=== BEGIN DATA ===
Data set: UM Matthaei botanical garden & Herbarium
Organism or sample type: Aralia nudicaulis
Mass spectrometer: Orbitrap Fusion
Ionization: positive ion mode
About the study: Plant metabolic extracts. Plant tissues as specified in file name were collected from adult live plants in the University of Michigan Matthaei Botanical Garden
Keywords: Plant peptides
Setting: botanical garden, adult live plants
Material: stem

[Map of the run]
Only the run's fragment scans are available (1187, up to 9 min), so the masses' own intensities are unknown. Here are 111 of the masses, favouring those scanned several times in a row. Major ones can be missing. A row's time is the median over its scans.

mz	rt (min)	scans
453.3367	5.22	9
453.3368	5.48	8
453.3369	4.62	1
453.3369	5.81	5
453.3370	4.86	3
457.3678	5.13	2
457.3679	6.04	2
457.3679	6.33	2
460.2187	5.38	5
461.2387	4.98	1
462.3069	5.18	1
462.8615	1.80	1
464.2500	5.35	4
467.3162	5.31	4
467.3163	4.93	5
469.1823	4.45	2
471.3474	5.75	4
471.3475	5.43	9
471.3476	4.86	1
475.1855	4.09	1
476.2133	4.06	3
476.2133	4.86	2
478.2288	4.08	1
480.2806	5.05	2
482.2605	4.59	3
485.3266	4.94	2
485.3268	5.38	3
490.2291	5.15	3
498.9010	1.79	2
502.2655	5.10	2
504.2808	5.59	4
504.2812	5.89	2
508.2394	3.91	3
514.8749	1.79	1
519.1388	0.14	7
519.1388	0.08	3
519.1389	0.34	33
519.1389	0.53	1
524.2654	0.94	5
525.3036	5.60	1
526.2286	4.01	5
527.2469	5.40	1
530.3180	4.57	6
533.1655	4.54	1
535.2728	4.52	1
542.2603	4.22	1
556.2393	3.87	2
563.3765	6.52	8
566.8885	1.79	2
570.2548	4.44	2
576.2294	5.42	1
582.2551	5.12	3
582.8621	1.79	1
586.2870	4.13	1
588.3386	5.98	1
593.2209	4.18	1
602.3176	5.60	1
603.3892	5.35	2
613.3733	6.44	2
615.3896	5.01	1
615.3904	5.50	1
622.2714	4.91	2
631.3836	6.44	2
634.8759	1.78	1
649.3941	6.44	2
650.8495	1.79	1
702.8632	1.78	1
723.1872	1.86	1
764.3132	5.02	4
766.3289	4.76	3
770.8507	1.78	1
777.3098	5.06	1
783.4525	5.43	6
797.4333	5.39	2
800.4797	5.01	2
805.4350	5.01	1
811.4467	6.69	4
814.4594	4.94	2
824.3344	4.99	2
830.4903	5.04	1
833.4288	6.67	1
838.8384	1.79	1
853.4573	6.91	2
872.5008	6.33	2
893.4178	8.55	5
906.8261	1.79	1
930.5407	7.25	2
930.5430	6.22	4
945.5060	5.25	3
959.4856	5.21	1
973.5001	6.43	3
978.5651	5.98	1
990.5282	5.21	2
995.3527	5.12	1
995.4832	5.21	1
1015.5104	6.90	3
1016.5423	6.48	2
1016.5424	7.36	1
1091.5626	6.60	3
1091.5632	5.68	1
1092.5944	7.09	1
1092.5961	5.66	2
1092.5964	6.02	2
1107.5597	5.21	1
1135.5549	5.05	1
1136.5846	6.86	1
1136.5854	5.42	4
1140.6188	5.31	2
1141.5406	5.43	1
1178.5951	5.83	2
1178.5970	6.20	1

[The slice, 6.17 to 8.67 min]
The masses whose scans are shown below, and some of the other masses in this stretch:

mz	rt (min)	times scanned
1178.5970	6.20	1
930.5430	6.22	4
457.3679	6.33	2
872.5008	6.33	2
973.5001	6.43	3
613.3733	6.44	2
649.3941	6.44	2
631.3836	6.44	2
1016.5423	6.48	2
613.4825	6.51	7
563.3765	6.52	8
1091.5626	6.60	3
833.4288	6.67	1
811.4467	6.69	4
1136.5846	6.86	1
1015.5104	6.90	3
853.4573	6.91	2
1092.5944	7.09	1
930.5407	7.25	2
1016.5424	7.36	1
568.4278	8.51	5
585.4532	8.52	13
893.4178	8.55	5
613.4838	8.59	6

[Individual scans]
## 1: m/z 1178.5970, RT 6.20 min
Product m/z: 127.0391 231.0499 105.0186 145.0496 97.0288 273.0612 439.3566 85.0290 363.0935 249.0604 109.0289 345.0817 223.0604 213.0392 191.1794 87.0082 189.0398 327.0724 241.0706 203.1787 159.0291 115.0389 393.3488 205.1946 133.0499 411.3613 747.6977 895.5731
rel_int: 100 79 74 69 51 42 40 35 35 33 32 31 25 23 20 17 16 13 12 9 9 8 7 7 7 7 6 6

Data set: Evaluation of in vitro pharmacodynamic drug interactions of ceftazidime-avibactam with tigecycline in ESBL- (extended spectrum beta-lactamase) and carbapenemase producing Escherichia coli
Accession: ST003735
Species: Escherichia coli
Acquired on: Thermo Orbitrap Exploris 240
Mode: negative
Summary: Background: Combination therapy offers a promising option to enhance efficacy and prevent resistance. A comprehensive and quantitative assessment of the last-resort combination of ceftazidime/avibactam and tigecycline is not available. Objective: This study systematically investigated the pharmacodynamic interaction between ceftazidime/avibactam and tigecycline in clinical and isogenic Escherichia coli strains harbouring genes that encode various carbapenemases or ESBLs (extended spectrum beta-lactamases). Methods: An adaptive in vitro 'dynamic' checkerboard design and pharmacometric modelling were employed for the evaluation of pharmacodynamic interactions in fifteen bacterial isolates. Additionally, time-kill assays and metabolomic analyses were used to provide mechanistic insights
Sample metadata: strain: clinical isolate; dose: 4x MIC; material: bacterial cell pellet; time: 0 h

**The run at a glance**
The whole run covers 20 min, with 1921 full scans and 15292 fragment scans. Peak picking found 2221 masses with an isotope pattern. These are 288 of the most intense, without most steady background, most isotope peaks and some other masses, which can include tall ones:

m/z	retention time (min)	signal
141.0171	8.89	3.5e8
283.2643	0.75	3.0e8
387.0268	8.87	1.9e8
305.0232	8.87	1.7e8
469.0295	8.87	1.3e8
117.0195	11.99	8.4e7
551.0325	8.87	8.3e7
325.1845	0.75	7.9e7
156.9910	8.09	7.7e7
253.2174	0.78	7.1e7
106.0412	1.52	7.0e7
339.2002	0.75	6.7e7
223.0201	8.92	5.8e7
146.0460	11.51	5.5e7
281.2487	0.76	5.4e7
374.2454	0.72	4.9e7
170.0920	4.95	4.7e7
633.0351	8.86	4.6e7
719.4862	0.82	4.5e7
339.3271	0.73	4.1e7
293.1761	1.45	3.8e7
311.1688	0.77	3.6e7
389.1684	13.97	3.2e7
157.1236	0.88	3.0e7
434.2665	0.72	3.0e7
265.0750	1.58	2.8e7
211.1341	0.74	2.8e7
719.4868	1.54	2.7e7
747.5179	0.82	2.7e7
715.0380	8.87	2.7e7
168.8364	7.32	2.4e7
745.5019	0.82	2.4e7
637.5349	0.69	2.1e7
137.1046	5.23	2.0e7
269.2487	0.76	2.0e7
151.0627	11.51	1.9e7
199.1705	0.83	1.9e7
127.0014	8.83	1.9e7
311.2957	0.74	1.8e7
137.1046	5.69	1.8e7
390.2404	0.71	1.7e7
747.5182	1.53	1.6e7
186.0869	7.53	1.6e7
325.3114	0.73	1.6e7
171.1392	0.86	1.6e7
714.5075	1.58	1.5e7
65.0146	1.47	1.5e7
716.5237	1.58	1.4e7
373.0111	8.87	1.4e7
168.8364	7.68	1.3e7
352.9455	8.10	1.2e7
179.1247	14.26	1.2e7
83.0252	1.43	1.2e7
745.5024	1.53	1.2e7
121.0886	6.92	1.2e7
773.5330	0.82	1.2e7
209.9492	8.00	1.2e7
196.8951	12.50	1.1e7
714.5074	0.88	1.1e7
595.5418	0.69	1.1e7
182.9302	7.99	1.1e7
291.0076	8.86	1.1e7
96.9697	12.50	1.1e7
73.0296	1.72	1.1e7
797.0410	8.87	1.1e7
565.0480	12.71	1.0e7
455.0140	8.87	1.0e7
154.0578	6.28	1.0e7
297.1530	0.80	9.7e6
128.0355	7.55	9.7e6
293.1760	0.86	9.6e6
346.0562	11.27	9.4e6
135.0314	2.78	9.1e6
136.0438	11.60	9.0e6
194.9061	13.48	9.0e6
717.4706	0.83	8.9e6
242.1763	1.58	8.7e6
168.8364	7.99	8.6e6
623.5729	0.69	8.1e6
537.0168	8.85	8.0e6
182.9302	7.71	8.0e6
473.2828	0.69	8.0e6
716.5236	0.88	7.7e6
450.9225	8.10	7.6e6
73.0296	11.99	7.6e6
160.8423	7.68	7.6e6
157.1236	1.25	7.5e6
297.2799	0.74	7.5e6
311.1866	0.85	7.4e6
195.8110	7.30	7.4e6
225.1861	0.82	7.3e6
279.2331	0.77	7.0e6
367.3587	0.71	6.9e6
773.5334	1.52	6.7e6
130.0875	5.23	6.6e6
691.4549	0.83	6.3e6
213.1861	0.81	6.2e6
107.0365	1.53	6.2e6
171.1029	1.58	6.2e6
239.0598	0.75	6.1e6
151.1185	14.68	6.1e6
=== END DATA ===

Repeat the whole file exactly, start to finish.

Data set: UM Matthaei botanical garden & Herbarium
Organism or sample type: Aralia nudicaulis
Mass spectrometer: Orbitrap Fusion
Ionization: positive ion mode
About the study: Plant metabolic extracts. Plant tissues as specified in file name were collected from adult live plants in the University of Michigan Matthaei Botanical Garden
Keywords: Plant peptides
Setting: botanical garden, adult live plants
Material: stem

[Map of the run]
Only the run's fragment scans are available (1187, up to 9 min), so the masses' own intensities are unknown. Here are 111 of the masses, favouring those scanned several times in a row. Major ones can be missing. A row's time is the median over its scans.

mz	rt (min)	scans
453.3367	5.22	9
453.3368	5.48	8
453.3369	4.62	1
453.3369	5.81	5
453.3370	4.86	3
457.3678	5.13	2
457.3679	6.04	2
457.3679	6.33	2
460.2187	5.38	5
461.2387	4.98	1
462.3069	5.18	1
462.8615	1.80	1
464.2500	5.35	4
467.3162	5.31	4
467.3163	4.93	5
469.1823	4.45	2
471.3474	5.75	4
471.3475	5.43	9
471.3476	4.86	1
475.1855	4.09	1
476.2133	4.06	3
476.2133	4.86	2
478.2288	4.08	1
480.2806	5.05	2
482.2605	4.59	3
485.3266	4.94	2
485.3268	5.38	3
490.2291	5.15	3
498.9010	1.79	2
502.2655	5.10	2
504.2808	5.59	4
504.2812	5.89	2
508.2394	3.91	3
514.8749	1.79	1
519.1388	0.14	7
519.1388	0.08	3
519.1389	0.34	33
519.1389	0.53	1
524.2654	0.94	5
525.3036	5.60	1
526.2286	4.01	5
527.2469	5.40	1
530.3180	4.57	6
533.1655	4.54	1
535.2728	4.52	1
542.2603	4.22	1
556.2393	3.87	2
563.3765	6.52	8
566.8885	1.79	2
570.2548	4.44	2
576.2294	5.42	1
582.2551	5.12	3
582.8621	1.79	1
586.2870	4.13	1
588.3386	5.98	1
593.2209	4.18	1
602.3176	5.60	1
603.3892	5.35	2
613.3733	6.44	2
615.3896	5.01	1
615.3904	5.50	1
622.2714	4.91	2
631.3836	6.44	2
634.8759	1.78	1
649.3941	6.44	2
650.8495	1.79	1
702.8632	1.78	1
723.1872	1.86	1
764.3132	5.02	4
766.3289	4.76	3
770.8507	1.78	1
777.3098	5.06	1
783.4525	5.43	6
797.4333	5.39	2
800.4797	5.01	2
805.4350	5.01	1
811.4467	6.69	4
814.4594	4.94	2
824.3344	4.99	2
830.4903	5.04	1
833.4288	6.67	1
838.8384	1.79	1
853.4573	6.91	2
872.5008	6.33	2
893.4178	8.55	5
906.8261	1.79	1
930.5407	7.25	2
930.5430	6.22	4
945.5060	5.25	3
959.4856	5.21	1
973.5001	6.43	3
978.5651	5.98	1
990.5282	5.21	2
995.3527	5.12	1
995.4832	5.21	1
1015.5104	6.90	3
1016.5423	6.48	2
1016.5424	7.36	1
1091.5626	6.60	3
1091.5632	5.68	1
1092.5944	7.09	1
1092.5961	5.66	2
1092.5964	6.02	2
1107.5597	5.21	1
1135.5549	5.05	1
1136.5846	6.86	1
1136.5854	5.42	4
1140.6188	5.31	2
1141.5406	5.43	1
1178.5951	5.83	2
1178.5970	6.20	1

[The slice, 6.17 to 8.67 min]
The masses whose scans are shown below, and some of the other masses in this stretch:

mz	rt (min)	times scanned
1178.5970	6.20	1
930.5430	6.22	4
457.3679	6.33	2
872.5008	6.33	2
973.5001	6.43	3
613.3733	6.44	2
649.3941	6.44	2
631.3836	6.44	2
1016.5423	6.48	2
613.4825	6.51	7
563.3765	6.52	8
1091.5626	6.60	3
833.4288	6.67	1
811.4467	6.69	4
1136.5846	6.86	1
1015.5104	6.90	3
853.4573	6.91	2
1092.5944	7.09	1
930.5407	7.25	2
1016.5424	7.36	1
568.4278	8.51	5
585.4532	8.52	13
893.4178	8.55	5
613.4838	8.59	6

[Individual scans]
## 1: m/z 1178.5970, RT 6.20 min
Product m/z: 127.0391 231.0499 105.0186 145.0496 97.0288 273.0612 439.3566 85.0290 363.0935 249.0604 109.0289 345.0817 223.0604 213.0392 191.1794 87.0082 189.0398 327.0724 241.0706 203.1787 159.0291 115.0389 393.3488 205.1946 133.0499 411.3613 747.6977 895.5731
rel_int: 100 79 74 69 51 42 40 35 35 33 32 31 25 23 20 17 16 13 12 9 9 8 7 7 7 7 6 6

Data set: Evaluation of in vitro pharmacodynamic drug interactions of ceftazidime-avibactam with tigecycline in ESBL- (extended spectrum beta-lactamase) and carbapenemase producing Escherichia coli
Accession: ST003735
Species: Escherichia coli
Acquired on: Thermo Orbitrap Exploris 240
Mode: negative
Summary: Background: Combination therapy offers a promising option to enhance efficacy and prevent resistance. A comprehensive and quantitative assessment of the last-resort combination of ceftazidime/avibactam and tigecycline is not available. Objective: This study systematically investigated the pharmacodynamic interaction between ceftazidime/avibactam and tigecycline in clinical and isogenic Escherichia coli strains harbouring genes that encode various carbapenemases or ESBLs (extended spectrum beta-lactamases). Methods: An adaptive in vitro 'dynamic' checkerboard design and pharmacometric modelling were employed for the evaluation of pharmacodynamic interactions in fifteen bacterial isolates. Additionally, time-kill assays and metabolomic analyses were used to provide mechanistic insights
Sample metadata: strain: clinical isolate; dose: 4x MIC; material: bacterial cell pellet; time: 0 h

**The run at a glance**
The whole run covers 20 min, with 1921 full scans and 15292 fragment scans. Peak picking found 2221 masses with an isotope pattern. These are 288 of the most intense, without most steady background, most isotope peaks and some other masses, which can include tall ones:

m/z	retention time (min)	signal
141.0171	8.89	3.5e8
283.2643	0.75	3.0e8
387.0268	8.87	1.9e8
305.0232	8.87	1.7e8
469.0295	8.87	1.3e8
117.0195	11.99	8.4e7
551.0325	8.87	8.3e7
325.1845	0.75	7.9e7
156.9910	8.09	7.7e7
253.2174	0.78	7.1e7
106.0412	1.52	7.0e7
339.2002	0.75	6.7e7
223.0201	8.92	5.8e7
146.0460	11.51	5.5e7
281.2487	0.76	5.4e7
374.2454	0.72	4.9e7
170.0920	4.95	4.7e7
633.0351	8.86	4.6e7
719.4862	0.82	4.5e7
339.3271	0.73	4.1e7
293.1761	1.45	3.8e7
311.1688	0.77	3.6e7
389.1684	13.97	3.2e7
157.1236	0.88	3.0e7
434.2665	0.72	3.0e7
265.0750	1.58	2.8e7
211.1341	0.74	2.8e7
719.4868	1.54	2.7e7
747.5179	0.82	2.7e7
715.0380	8.87	2.7e7
168.8364	7.32	2.4e7
745.5019	0.82	2.4e7
637.5349	0.69	2.1e7
137.1046	5.23	2.0e7
269.2487	0.76	2.0e7
151.0627	11.51	1.9e7
199.1705	0.83	1.9e7
127.0014	8.83	1.9e7
311.2957	0.74	1.8e7
137.1046	5.69	1.8e7
390.2404	0.71	1.7e7
747.5182	1.53	1.6e7
186.0869	7.53	1.6e7
325.3114	0.73	1.6e7
171.1392	0.86	1.6e7
714.5075	1.58	1.5e7
65.0146	1.47	1.5e7
716.5237	1.58	1.4e7
373.0111	8.87	1.4e7
168.8364	7.68	1.3e7
352.9455	8.10	1.2e7
179.1247	14.26	1.2e7
83.0252	1.43	1.2e7
745.5024	1.53	1.2e7
121.0886	6.92	1.2e7
773.5330	0.82	1.2e7
209.9492	8.00	1.2e7
196.8951	12.50	1.1e7
714.5074	0.88	1.1e7
595.5418	0.69	1.1e7
182.9302	7.99	1.1e7
291.0076	8.86	1.1e7
96.9697	12.50	1.1e7
73.0296	1.72	1.1e7
797.0410	8.87	1.1e7
565.0480	12.71	1.0e7
455.0140	8.87	1.0e7
154.0578	6.28	1.0e7
297.1530	0.80	9.7e6
128.0355	7.55	9.7e6
293.1760	0.86	9.6e6
346.0562	11.27	9.4e6
135.0314	2.78	9.1e6
136.0438	11.60	9.0e6
194.9061	13.48	9.0e6
717.4706	0.83	8.9e6
242.1763	1.58	8.7e6
168.8364	7.99	8.6e6
623.5729	0.69	8.1e6
537.0168	8.85	8.0e6
182.9302	7.71	8.0e6
473.2828	0.69	8.0e6
716.5236	0.88	7.7e6
450.9225	8.10	7.6e6
73.0296	11.99	7.6e6
160.8423	7.68	7.6e6
157.1236	1.25	7.5e6
297.2799	0.74	7.5e6
311.1866	0.85	7.4e6
195.8110	7.30	7.4e6
225.1861	0.82	7.3e6
279.2331	0.77	7.0e6
367.3587	0.71	6.9e6
773.5334	1.52	6.7e6
130.0875	5.23	6.6e6
691.4549	0.83	6.3e6
213.1861	0.81	6.2e6
107.0365	1.53	6.2e6
171.1029	1.58	6.2e6
239.0598	0.75	6.1e6
151.1185	14.68	6.1e6